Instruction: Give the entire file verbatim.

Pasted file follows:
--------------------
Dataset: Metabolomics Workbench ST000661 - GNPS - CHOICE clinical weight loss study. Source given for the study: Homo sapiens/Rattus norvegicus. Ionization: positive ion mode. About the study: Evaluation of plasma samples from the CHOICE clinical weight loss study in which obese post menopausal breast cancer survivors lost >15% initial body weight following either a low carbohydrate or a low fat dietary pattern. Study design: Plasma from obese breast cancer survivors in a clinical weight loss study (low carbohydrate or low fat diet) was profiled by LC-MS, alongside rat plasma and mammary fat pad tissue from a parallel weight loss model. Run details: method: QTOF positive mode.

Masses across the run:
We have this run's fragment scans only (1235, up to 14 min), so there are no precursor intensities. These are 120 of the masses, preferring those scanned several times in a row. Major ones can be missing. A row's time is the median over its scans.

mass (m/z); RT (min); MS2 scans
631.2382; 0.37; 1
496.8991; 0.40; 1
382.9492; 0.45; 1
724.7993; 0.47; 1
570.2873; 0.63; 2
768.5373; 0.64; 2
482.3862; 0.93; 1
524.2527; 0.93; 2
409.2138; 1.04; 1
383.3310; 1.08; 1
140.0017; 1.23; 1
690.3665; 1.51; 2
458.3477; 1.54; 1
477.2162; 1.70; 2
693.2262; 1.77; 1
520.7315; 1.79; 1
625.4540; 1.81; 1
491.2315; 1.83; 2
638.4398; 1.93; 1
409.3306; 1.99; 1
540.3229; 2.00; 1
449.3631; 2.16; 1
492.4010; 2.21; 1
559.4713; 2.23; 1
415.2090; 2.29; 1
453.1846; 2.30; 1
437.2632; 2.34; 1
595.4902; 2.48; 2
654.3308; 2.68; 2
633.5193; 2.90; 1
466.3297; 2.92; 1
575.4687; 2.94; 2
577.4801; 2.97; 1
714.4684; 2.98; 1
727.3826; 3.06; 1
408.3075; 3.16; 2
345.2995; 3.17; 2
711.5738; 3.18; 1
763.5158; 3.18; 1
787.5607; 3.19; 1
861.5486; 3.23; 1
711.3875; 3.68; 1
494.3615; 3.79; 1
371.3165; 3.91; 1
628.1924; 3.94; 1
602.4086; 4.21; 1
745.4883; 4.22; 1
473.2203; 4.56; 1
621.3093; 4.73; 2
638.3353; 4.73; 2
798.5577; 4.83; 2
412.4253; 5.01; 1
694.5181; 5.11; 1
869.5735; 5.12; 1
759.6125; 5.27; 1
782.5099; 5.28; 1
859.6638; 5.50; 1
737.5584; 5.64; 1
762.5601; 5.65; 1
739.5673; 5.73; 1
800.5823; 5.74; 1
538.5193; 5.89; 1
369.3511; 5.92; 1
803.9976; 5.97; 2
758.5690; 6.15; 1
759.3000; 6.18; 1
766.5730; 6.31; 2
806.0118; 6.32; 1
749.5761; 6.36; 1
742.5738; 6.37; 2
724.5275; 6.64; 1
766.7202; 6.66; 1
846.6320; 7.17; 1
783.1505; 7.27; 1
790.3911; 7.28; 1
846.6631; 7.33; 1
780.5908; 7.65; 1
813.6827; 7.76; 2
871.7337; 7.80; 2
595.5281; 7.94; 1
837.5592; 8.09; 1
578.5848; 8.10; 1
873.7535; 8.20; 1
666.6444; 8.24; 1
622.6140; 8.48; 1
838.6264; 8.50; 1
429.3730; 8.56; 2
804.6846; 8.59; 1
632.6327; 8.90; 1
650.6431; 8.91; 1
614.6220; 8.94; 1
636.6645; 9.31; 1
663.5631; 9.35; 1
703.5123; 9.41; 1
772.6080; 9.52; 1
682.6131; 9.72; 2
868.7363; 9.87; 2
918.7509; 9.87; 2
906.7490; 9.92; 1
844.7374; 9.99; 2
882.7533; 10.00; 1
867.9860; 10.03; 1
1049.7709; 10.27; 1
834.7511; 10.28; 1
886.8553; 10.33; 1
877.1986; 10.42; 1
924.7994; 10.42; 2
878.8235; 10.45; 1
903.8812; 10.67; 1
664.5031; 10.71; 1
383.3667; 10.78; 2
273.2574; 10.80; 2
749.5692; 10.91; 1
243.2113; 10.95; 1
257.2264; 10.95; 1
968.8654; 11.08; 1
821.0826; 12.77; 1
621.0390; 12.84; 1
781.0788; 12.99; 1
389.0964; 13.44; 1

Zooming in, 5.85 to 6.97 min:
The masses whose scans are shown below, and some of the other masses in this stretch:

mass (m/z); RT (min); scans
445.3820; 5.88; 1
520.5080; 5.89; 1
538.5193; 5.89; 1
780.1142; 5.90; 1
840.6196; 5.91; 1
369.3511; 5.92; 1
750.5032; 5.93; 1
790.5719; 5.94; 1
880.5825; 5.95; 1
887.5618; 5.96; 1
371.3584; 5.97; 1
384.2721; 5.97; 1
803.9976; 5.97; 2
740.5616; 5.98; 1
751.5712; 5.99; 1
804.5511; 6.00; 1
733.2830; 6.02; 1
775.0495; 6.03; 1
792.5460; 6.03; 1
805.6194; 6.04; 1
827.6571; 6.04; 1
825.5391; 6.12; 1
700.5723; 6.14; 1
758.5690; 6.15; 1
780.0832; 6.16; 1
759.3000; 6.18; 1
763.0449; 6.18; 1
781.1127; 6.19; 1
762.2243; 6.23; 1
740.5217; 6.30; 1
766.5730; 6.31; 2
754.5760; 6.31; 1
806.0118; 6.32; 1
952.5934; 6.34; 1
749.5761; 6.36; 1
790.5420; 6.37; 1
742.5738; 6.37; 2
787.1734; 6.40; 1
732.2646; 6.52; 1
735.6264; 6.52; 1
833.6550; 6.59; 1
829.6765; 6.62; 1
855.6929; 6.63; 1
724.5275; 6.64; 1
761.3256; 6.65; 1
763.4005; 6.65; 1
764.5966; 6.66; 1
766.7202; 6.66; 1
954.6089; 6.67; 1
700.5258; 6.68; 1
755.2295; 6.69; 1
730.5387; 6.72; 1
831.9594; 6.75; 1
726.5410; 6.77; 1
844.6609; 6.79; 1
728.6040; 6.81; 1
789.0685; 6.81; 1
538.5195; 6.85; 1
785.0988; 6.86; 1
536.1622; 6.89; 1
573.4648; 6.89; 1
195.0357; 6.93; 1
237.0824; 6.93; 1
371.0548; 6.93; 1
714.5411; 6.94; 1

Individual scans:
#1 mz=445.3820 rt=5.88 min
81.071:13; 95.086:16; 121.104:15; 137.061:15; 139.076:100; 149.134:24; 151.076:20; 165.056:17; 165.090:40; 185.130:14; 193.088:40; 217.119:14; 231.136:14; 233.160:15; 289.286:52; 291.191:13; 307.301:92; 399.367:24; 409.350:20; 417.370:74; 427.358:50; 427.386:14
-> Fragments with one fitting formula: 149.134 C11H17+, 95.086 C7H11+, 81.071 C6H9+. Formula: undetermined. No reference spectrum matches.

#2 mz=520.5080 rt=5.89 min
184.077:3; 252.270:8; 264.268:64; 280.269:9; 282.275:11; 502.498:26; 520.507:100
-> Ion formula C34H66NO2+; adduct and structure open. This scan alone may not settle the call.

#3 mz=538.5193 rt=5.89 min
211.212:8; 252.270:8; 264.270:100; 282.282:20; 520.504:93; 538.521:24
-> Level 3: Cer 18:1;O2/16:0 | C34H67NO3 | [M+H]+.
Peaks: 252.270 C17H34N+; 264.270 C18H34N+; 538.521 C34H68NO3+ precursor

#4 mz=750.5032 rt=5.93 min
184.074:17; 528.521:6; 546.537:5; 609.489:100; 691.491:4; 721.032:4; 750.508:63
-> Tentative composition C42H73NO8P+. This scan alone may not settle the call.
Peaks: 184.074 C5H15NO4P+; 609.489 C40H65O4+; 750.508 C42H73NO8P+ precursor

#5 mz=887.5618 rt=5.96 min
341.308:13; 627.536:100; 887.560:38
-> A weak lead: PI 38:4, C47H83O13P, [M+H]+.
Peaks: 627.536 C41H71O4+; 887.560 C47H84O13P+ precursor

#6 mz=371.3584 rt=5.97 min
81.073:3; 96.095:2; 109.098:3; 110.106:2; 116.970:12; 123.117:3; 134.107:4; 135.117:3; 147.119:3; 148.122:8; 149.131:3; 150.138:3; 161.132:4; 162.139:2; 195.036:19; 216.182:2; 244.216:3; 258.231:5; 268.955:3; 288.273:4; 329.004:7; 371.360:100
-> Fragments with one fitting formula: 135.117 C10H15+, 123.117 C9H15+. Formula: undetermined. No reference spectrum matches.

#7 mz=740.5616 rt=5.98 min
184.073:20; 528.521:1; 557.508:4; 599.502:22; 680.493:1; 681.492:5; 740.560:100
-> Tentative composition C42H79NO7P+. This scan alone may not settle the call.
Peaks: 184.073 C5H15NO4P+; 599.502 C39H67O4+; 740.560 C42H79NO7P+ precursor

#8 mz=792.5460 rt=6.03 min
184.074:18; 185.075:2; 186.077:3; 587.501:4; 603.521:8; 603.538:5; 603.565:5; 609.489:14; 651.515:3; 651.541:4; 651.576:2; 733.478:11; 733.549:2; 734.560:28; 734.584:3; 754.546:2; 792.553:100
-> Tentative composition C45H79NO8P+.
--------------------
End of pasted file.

Dataset: Metabolomics Workbench ST000661 - GNPS - CHOICE clinical weight loss study. Source given for the study: Homo sapiens/Rattus norvegicus. Ionization: positive ion mode. About the study: Evaluation of plasma samples from the CHOICE clinical weight loss study in which obese post menopausal breast cancer survivors lost >15% initial body weight following either a low carbohydrate or a low fat dietary pattern. Study design: Plasma from obese breast cancer survivors in a clinical weight loss study (low carbohydrate or low fat diet) was profiled by LC-MS, alongside rat plasma and mammary fat pad tissue from a parallel weight loss model. Run details: method: QTOF positive mode.

Masses across the run:
We have this run's fragment scans only (1235, up to 14 min), so there are no precursor intensities. These are 120 of the masses, preferring those scanned several times in a row. Major ones can be missing. A row's time is the median over its scans.

mass (m/z); RT (min); MS2 scans
631.2382; 0.37; 1
496.8991; 0.40; 1
382.9492; 0.45; 1
724.7993; 0.47; 1
570.2873; 0.63; 2
768.5373; 0.64; 2
482.3862; 0.93; 1
524.2527; 0.93; 2
409.2138; 1.04; 1
383.3310; 1.08; 1
140.0017; 1.23; 1
690.3665; 1.51; 2
458.3477; 1.54; 1
477.2162; 1.70; 2
693.2262; 1.77; 1
520.7315; 1.79; 1
625.4540; 1.81; 1
491.2315; 1.83; 2
638.4398; 1.93; 1
409.3306; 1.99; 1
540.3229; 2.00; 1
449.3631; 2.16; 1
492.4010; 2.21; 1
559.4713; 2.23; 1
415.2090; 2.29; 1
453.1846; 2.30; 1
437.2632; 2.34; 1
595.4902; 2.48; 2
654.3308; 2.68; 2
633.5193; 2.90; 1
466.3297; 2.92; 1
575.4687; 2.94; 2
577.4801; 2.97; 1
714.4684; 2.98; 1
727.3826; 3.06; 1
408.3075; 3.16; 2
345.2995; 3.17; 2
711.5738; 3.18; 1
763.5158; 3.18; 1
787.5607; 3.19; 1
861.5486; 3.23; 1
711.3875; 3.68; 1
494.3615; 3.79; 1
371.3165; 3.91; 1
628.1924; 3.94; 1
602.4086; 4.21; 1
745.4883; 4.22; 1
473.2203; 4.56; 1
621.3093; 4.73; 2
638.3353; 4.73; 2
798.5577; 4.83; 2
412.4253; 5.01; 1
694.5181; 5.11; 1
869.5735; 5.12; 1
759.6125; 5.27; 1
782.5099; 5.28; 1
859.6638; 5.50; 1
737.5584; 5.64; 1
762.5601; 5.65; 1
739.5673; 5.73; 1
800.5823; 5.74; 1
538.5193; 5.89; 1
369.3511; 5.92; 1
803.9976; 5.97; 2
758.5690; 6.15; 1
759.3000; 6.18; 1
766.5730; 6.31; 2
806.0118; 6.32; 1
749.5761; 6.36; 1
742.5738; 6.37; 2
724.5275; 6.64; 1
766.7202; 6.66; 1
846.6320; 7.17; 1
783.1505; 7.27; 1
790.3911; 7.28; 1
846.6631; 7.33; 1
780.5908; 7.65; 1
813.6827; 7.76; 2
871.7337; 7.80; 2
595.5281; 7.94; 1
837.5592; 8.09; 1
578.5848; 8.10; 1
873.7535; 8.20; 1
666.6444; 8.24; 1
622.6140; 8.48; 1
838.6264; 8.50; 1
429.3730; 8.56; 2
804.6846; 8.59; 1
632.6327; 8.90; 1
650.6431; 8.91; 1
614.6220; 8.94; 1
636.6645; 9.31; 1
663.5631; 9.35; 1
703.5123; 9.41; 1
772.6080; 9.52; 1
682.6131; 9.72; 2
868.7363; 9.87; 2
918.7509; 9.87; 2
906.7490; 9.92; 1
844.7374; 9.99; 2
882.7533; 10.00; 1
867.9860; 10.03; 1
1049.7709; 10.27; 1
834.7511; 10.28; 1
886.8553; 10.33; 1
877.1986; 10.42; 1
924.7994; 10.42; 2
878.8235; 10.45; 1
903.8812; 10.67; 1
664.5031; 10.71; 1
383.3667; 10.78; 2
273.2574; 10.80; 2
749.5692; 10.91; 1
243.2113; 10.95; 1
257.2264; 10.95; 1
968.8654; 11.08; 1
821.0826; 12.77; 1
621.0390; 12.84; 1
781.0788; 12.99; 1
389.0964; 13.44; 1

Zooming in, 5.85 to 6.97 min:
The masses whose scans are shown below, and some of the other masses in this stretch:

mass (m/z); RT (min); scans
445.3820; 5.88; 1
520.5080; 5.89; 1
538.5193; 5.89; 1
780.1142; 5.90; 1
840.6196; 5.91; 1
369.3511; 5.92; 1
750.5032; 5.93; 1
790.5719; 5.94; 1
880.5825; 5.95; 1
887.5618; 5.96; 1
371.3584; 5.97; 1
384.2721; 5.97; 1
803.9976; 5.97; 2
740.5616; 5.98; 1
751.5712; 5.99; 1
804.5511; 6.00; 1
733.2830; 6.02; 1
775.0495; 6.03; 1
792.5460; 6.03; 1
805.6194; 6.04; 1
827.6571; 6.04; 1
825.5391; 6.12; 1
700.5723; 6.14; 1
758.5690; 6.15; 1
780.0832; 6.16; 1
759.3000; 6.18; 1
763.0449; 6.18; 1
781.1127; 6.19; 1
762.2243; 6.23; 1
740.5217; 6.30; 1
766.5730; 6.31; 2
754.5760; 6.31; 1
806.0118; 6.32; 1
952.5934; 6.34; 1
749.5761; 6.36; 1
790.5420; 6.37; 1
742.5738; 6.37; 2
787.1734; 6.40; 1
732.2646; 6.52; 1
735.6264; 6.52; 1
833.6550; 6.59; 1
829.6765; 6.62; 1
855.6929; 6.63; 1
724.5275; 6.64; 1
761.3256; 6.65; 1
763.4005; 6.65; 1
764.5966; 6.66; 1
766.7202; 6.66; 1
954.6089; 6.67; 1
700.5258; 6.68; 1
755.2295; 6.69; 1
730.5387; 6.72; 1
831.9594; 6.75; 1
726.5410; 6.77; 1
844.6609; 6.79; 1
728.6040; 6.81; 1
789.0685; 6.81; 1
538.5195; 6.85; 1
785.0988; 6.86; 1
536.1622; 6.89; 1
573.4648; 6.89; 1
195.0357; 6.93; 1
237.0824; 6.93; 1
371.0548; 6.93; 1
714.5411; 6.94; 1

Individual scans:
#1 mz=445.3820 rt=5.88 min
81.071:13; 95.086:16; 121.104:15; 137.061:15; 139.076:100; 149.134:24; 151.076:20; 165.056:17; 165.090:40; 185.130:14; 193.088:40; 217.119:14; 231.136:14; 233.160:15; 289.286:52; 291.191:13; 307.301:92; 399.367:24; 409.350:20; 417.370:74; 427.358:50; 427.386:14
-> Fragments with one fitting formula: 149.134 C11H17+, 95.086 C7H11+, 81.071 C6H9+. Formula: undetermined. No reference spectrum matches.

#2 mz=520.5080 rt=5.89 min
184.077:3; 252.270:8; 264.268:64; 280.269:9; 282.275:11; 502.498:26; 520.507:100
-> Ion formula C34H66NO2+; adduct and structure open. This scan alone may not settle the call.

#3 mz=538.5193 rt=5.89 min
211.212:8; 252.270:8; 264.270:100; 282.282:20; 520.504:93; 538.521:24
-> Level 3: Cer 18:1;O2/16:0 | C34H67NO3 | [M+H]+.
Peaks: 252.270 C17H34N+; 264.270 C18H34N+; 538.521 C34H68NO3+ precursor

#4 mz=750.5032 rt=5.93 min
184.074:17; 528.521:6; 546.537:5; 609.489:100; 691.491:4; 721.032:4; 750.508:63
-> Tentative composition C42H73NO8P+. This scan alone may not settle the call.
Peaks: 184.074 C5H15NO4P+; 609.489 C40H65O4+; 750.508 C42H73NO8P+ precursor

#5 mz=887.5618 rt=5.96 min
341.308:13; 627.536:100; 887.560:38
-> A weak lead: PI 38:4, C47H83O13P, [M+H]+.
Peaks: 627.536 C41H71O4+; 887.560 C47H84O13P+ precursor

#6 mz=371.3584 rt=5.97 min
81.073:3; 96.095:2; 109.098:3; 110.106:2; 116.970:12; 123.117:3; 134.107:4; 135.117:3; 147.119:3; 148.122:8; 149.131:3; 150.138:3; 161.132:4; 162.139:2; 195.036:19; 216.182:2; 244.216:3; 258.231:5; 268.955:3; 288.273:4; 329.004:7; 371.360:100
-> Fragments with one fitting formula: 135.117 C10H15+, 123.117 C9H15+. Formula: undetermined. No reference spectrum matches.

#7 mz=740.5616 rt=5.98 min
184.073:20; 528.521:1; 557.508:4; 599.502:22; 680.493:1; 681.492:5; 740.560:100
-> Tentative composition C42H79NO7P+. This scan alone may not settle the call.
Peaks: 184.073 C5H15NO4P+; 599.502 C39H67O4+; 740.560 C42H79NO7P+ precursor

#8 mz=792.5460 rt=6.03 min
184.074:18; 185.075:2; 186.077:3; 587.501:4; 603.521:8; 603.538:5; 603.565:5; 609.489:14; 651.515:3; 651.541:4; 651.576:2; 733.478:11; 733.549:2; 734.560:28; 734.584:3; 754.546:2; 792.553:100
-> Tentative composition C45H79NO8P+.